COVID-19 protocols limited the number of tryout players a team could have at its rookie minicamps the past two weeks. Atlanta had five players try out for the team this weekend — the maximum the team could have — and signed defensive lineman Olive Sagapolu, who was in training camp with the Detroit Lions last year, on Sunday.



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Carolina in his mind? New York Jets rookie Zach Wilson catches a tough break – New York Jets Blog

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FLORHAM PARK, N.J. — A look at what’s happening around the New York Jets:

1. Wilson vs. Darnold: Zach Wilson‘s NFL debut will be off-Broadway in location only. In terms of theater, his Week 1 road showdown against predecessor Sam Darnold is worth a neon marquee.

While Jets-Carolina Panthers is being billed as Darnold’s revenge game, the potential impact on Wilson can’t be dismissed. Already facing huge expectations as the No. 2 pick and perceived franchise savior, the 21-year-old rookie and presumptive starter will be under magnified pressure in what amounts to a statement game.

Is that a fair way to look at it? No, but that’s how it will play. The NFL schedule-makers, always lusting for drama, did the Jets no favors by staging Wilson versus Darnold. This is no soft opening, that’s for sure.

Wilson hasn’t commented yet on the matchup, but someone who knows him well believes he will be unfazed by the magnitude of it.

“He looks forward to opportunities like this,” said former NFL quarterback John Beck, Wilson’s longtime personal coach. “Because people kind of snubbed him young, meaning he wasn’t heavily recruited [in high school], he could see these as opportunities to prove something.

“He’s not one of those people who had everybody telling him how good he was. In situations like this, those [players] probably think, ‘Oh, gosh, I may fail and, if I fail, what does that mean?’ I think Zach views that as the opposite.

“To him, it’s not him versus Sam Darnold. In Zach’s mind, it’s him taking the stage at his first regular-season game. To him, that’s what this stage is about. Because of that, he wants to play really well in that situation. I think that type of challenge excites him.”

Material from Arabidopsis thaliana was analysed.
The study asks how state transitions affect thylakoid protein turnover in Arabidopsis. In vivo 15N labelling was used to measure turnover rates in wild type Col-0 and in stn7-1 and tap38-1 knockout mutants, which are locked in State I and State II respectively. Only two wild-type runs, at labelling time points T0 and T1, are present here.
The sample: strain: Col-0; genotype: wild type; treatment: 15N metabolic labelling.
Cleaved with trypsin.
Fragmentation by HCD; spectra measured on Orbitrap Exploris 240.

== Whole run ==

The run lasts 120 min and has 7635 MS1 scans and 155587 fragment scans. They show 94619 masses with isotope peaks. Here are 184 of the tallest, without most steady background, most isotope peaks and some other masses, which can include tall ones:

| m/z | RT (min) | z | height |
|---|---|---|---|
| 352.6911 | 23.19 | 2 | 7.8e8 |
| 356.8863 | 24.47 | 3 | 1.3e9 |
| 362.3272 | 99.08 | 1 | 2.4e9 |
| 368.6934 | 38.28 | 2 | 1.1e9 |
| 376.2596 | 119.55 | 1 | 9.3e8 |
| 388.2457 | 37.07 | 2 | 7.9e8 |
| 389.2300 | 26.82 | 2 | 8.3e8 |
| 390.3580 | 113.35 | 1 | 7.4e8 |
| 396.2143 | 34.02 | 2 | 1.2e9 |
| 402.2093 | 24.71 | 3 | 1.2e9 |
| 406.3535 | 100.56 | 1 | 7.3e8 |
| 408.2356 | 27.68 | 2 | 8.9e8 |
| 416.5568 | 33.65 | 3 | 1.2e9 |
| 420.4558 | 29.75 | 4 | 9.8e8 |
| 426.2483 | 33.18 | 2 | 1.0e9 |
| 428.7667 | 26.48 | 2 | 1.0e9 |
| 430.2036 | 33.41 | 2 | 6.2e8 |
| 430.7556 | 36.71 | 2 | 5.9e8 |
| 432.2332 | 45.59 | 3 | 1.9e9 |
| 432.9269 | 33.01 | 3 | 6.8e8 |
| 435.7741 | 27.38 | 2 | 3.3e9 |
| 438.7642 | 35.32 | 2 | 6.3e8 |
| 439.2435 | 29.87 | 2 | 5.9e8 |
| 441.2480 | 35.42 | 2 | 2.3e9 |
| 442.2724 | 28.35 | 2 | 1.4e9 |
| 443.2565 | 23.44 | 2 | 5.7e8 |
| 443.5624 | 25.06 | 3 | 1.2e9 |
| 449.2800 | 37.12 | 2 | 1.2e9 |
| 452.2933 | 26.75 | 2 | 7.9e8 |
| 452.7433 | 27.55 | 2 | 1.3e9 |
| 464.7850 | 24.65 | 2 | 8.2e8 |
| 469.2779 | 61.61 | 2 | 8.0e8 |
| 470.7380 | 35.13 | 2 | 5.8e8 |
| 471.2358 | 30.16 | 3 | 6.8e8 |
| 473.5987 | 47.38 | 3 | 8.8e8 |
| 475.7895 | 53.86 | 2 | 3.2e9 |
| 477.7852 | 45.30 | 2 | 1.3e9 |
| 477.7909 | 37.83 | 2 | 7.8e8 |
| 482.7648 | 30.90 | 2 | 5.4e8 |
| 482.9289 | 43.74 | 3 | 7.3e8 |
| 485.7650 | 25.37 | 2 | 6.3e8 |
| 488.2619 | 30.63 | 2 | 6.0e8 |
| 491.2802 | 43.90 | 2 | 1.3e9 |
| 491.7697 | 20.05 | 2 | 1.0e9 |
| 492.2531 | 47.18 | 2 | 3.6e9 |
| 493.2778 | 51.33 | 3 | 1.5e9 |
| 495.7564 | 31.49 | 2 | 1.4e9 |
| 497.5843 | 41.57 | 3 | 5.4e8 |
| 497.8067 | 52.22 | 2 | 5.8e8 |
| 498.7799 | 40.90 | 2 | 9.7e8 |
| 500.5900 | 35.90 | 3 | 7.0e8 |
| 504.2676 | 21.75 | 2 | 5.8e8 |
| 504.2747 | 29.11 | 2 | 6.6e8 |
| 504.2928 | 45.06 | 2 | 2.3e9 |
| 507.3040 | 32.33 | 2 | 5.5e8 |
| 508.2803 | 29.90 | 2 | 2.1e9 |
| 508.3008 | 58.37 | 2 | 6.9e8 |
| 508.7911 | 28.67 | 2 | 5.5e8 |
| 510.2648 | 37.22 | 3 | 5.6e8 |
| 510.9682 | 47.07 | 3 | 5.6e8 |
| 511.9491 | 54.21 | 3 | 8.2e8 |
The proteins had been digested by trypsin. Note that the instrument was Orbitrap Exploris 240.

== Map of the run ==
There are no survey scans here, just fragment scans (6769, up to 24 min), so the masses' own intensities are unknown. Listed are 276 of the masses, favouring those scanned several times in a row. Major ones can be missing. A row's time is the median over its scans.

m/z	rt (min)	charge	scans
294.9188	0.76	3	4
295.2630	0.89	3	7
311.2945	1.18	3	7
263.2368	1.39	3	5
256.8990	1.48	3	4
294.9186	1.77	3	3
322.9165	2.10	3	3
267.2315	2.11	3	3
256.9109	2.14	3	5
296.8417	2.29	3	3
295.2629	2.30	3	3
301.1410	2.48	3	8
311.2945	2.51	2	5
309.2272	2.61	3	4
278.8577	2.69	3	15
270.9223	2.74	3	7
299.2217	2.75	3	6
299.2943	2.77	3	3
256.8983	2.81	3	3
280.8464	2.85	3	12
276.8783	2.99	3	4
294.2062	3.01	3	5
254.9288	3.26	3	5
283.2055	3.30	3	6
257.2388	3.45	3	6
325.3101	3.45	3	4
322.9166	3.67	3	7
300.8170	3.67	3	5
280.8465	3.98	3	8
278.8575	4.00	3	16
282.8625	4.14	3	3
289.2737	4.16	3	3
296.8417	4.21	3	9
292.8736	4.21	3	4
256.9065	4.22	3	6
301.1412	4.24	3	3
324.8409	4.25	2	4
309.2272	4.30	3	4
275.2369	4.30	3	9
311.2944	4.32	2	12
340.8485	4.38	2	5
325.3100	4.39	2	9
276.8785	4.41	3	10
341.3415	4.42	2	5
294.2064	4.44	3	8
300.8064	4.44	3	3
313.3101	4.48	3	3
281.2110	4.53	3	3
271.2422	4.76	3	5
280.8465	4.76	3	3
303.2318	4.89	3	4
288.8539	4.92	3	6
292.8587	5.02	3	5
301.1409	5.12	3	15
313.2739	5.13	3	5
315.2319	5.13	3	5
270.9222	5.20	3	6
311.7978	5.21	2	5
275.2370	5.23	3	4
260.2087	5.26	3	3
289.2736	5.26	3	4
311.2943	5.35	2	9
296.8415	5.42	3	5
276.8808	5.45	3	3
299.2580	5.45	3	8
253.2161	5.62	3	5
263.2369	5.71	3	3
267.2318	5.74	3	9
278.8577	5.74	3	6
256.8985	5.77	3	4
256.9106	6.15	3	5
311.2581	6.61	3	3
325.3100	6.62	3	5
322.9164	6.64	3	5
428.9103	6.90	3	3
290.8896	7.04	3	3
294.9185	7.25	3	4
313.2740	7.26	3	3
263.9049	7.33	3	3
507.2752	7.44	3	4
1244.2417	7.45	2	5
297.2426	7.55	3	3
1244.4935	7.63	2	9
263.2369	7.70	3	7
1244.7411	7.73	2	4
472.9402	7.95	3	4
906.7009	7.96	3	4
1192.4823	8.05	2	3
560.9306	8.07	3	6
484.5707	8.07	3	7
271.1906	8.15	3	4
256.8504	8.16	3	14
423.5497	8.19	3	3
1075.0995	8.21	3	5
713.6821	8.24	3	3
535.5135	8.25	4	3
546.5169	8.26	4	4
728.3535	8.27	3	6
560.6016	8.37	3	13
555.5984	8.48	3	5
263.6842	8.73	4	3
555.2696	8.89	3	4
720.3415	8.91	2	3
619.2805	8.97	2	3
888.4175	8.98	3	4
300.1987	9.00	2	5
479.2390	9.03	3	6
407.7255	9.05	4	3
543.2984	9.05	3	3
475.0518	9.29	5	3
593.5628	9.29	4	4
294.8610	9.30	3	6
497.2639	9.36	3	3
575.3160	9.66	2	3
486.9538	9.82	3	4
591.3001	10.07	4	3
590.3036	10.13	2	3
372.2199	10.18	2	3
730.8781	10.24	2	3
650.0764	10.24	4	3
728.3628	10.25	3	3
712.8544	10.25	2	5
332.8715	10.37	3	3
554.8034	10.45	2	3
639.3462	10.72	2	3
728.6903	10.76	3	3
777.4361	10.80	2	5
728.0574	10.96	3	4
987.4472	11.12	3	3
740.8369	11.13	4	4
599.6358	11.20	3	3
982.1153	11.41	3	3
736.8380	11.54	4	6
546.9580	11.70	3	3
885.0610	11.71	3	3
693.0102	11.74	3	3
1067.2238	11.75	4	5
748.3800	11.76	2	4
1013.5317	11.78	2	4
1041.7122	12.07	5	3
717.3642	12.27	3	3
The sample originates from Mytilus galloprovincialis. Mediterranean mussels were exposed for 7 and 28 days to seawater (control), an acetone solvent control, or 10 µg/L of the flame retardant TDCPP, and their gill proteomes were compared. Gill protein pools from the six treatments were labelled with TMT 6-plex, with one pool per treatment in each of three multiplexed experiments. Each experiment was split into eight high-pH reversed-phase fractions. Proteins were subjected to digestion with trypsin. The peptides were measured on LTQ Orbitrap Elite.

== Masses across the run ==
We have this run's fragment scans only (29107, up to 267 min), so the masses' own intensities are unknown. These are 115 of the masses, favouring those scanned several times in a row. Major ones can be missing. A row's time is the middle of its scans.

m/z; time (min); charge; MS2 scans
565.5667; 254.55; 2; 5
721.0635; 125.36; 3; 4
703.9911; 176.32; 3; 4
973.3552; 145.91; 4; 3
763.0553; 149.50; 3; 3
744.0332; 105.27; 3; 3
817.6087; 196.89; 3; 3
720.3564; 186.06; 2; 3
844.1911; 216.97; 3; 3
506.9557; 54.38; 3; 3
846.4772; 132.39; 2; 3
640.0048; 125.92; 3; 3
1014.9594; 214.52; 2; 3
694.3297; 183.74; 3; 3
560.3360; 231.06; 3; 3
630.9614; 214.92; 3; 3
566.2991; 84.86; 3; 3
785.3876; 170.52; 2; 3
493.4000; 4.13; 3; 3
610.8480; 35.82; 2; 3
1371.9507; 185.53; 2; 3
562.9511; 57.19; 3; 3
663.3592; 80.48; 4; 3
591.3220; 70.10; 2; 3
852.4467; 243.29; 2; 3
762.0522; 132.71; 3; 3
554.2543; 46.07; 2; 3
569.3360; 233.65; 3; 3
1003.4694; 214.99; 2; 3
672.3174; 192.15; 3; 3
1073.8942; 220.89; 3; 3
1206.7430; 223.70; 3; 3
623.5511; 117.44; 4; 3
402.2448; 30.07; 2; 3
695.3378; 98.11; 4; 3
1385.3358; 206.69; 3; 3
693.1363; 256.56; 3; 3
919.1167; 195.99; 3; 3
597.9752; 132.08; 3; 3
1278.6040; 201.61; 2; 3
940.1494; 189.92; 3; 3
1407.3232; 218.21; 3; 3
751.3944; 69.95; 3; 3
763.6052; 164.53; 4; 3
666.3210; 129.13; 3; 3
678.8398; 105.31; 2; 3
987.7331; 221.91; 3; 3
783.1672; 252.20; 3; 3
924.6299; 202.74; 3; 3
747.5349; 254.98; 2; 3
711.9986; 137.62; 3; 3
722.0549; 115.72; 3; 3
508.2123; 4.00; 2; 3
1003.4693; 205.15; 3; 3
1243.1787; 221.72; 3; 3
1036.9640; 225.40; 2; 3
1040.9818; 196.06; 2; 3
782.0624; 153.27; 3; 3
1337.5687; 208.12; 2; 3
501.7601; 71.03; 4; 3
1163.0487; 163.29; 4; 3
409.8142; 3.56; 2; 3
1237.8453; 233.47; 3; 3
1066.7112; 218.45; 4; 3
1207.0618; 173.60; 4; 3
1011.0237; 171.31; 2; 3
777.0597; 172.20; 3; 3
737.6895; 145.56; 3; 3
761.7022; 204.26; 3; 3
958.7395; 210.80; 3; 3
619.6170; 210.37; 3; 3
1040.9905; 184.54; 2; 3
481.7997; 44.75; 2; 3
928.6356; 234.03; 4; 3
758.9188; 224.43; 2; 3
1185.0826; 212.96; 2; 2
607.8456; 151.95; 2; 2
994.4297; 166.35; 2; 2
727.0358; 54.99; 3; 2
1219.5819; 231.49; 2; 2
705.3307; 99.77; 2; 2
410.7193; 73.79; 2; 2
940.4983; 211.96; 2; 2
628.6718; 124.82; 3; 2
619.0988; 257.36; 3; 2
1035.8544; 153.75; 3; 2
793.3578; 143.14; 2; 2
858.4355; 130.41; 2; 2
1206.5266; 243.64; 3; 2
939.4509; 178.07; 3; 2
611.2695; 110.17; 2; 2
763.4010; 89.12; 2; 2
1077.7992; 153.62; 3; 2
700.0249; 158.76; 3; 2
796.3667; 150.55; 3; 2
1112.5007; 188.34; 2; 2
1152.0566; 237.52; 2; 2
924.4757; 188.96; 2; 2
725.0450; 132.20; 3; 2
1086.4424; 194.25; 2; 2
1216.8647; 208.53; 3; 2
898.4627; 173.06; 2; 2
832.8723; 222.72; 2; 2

Last month’s Darnold trade wasn’t a clear-cut decision for Jets general manager Joe Douglas, who admitted he considered the possibility of pairing Darnold and Wilson. Despite his struggles in New York, Darnold remains popular within the organization and the fan base. In that sense, it’s probably a good thing the opener is on the road. If the day goes sideways, Wilson won’t have to worry about fan backlash.

2. Two for the show: As expected, Wilson will wear No. 2. There’s certainly not much Jets history associated with that number. The most recognizable player to wear No. 2 was place-kicker Nick Folk, a member of the team from 2010 to 2016. In terms of New York sports history, the all-time No. 2 is a no-brainer — former Yankees star Derek Jeter.

3. Sorry, wrong number: First-round pick Alijah Vera-Tucker will wear No. 75, which raises a question: Why is that number still in circulation? The Jets should retire that number because it belonged to the late great Winston Hill, who was recently inducted into the Pro Football Hall of Fame.

Other ex-Jets in the Hall of Fame — quarterback Joe Namath (12), wide receiver Don Maynard (13) and running back Curtis Martin (28) — had their numbers retired by the team. Even defensive lineman Joe Klecko (73), not a member of the HOF (even though he should be), had his number retired. Why should Hill, who wore No. 75 with distinction for 14 seasons, be different? By the same token, offensive lineman Kevin Mawae (68), inducted in 2019, also should be afforded that honor. No current player has No. 68.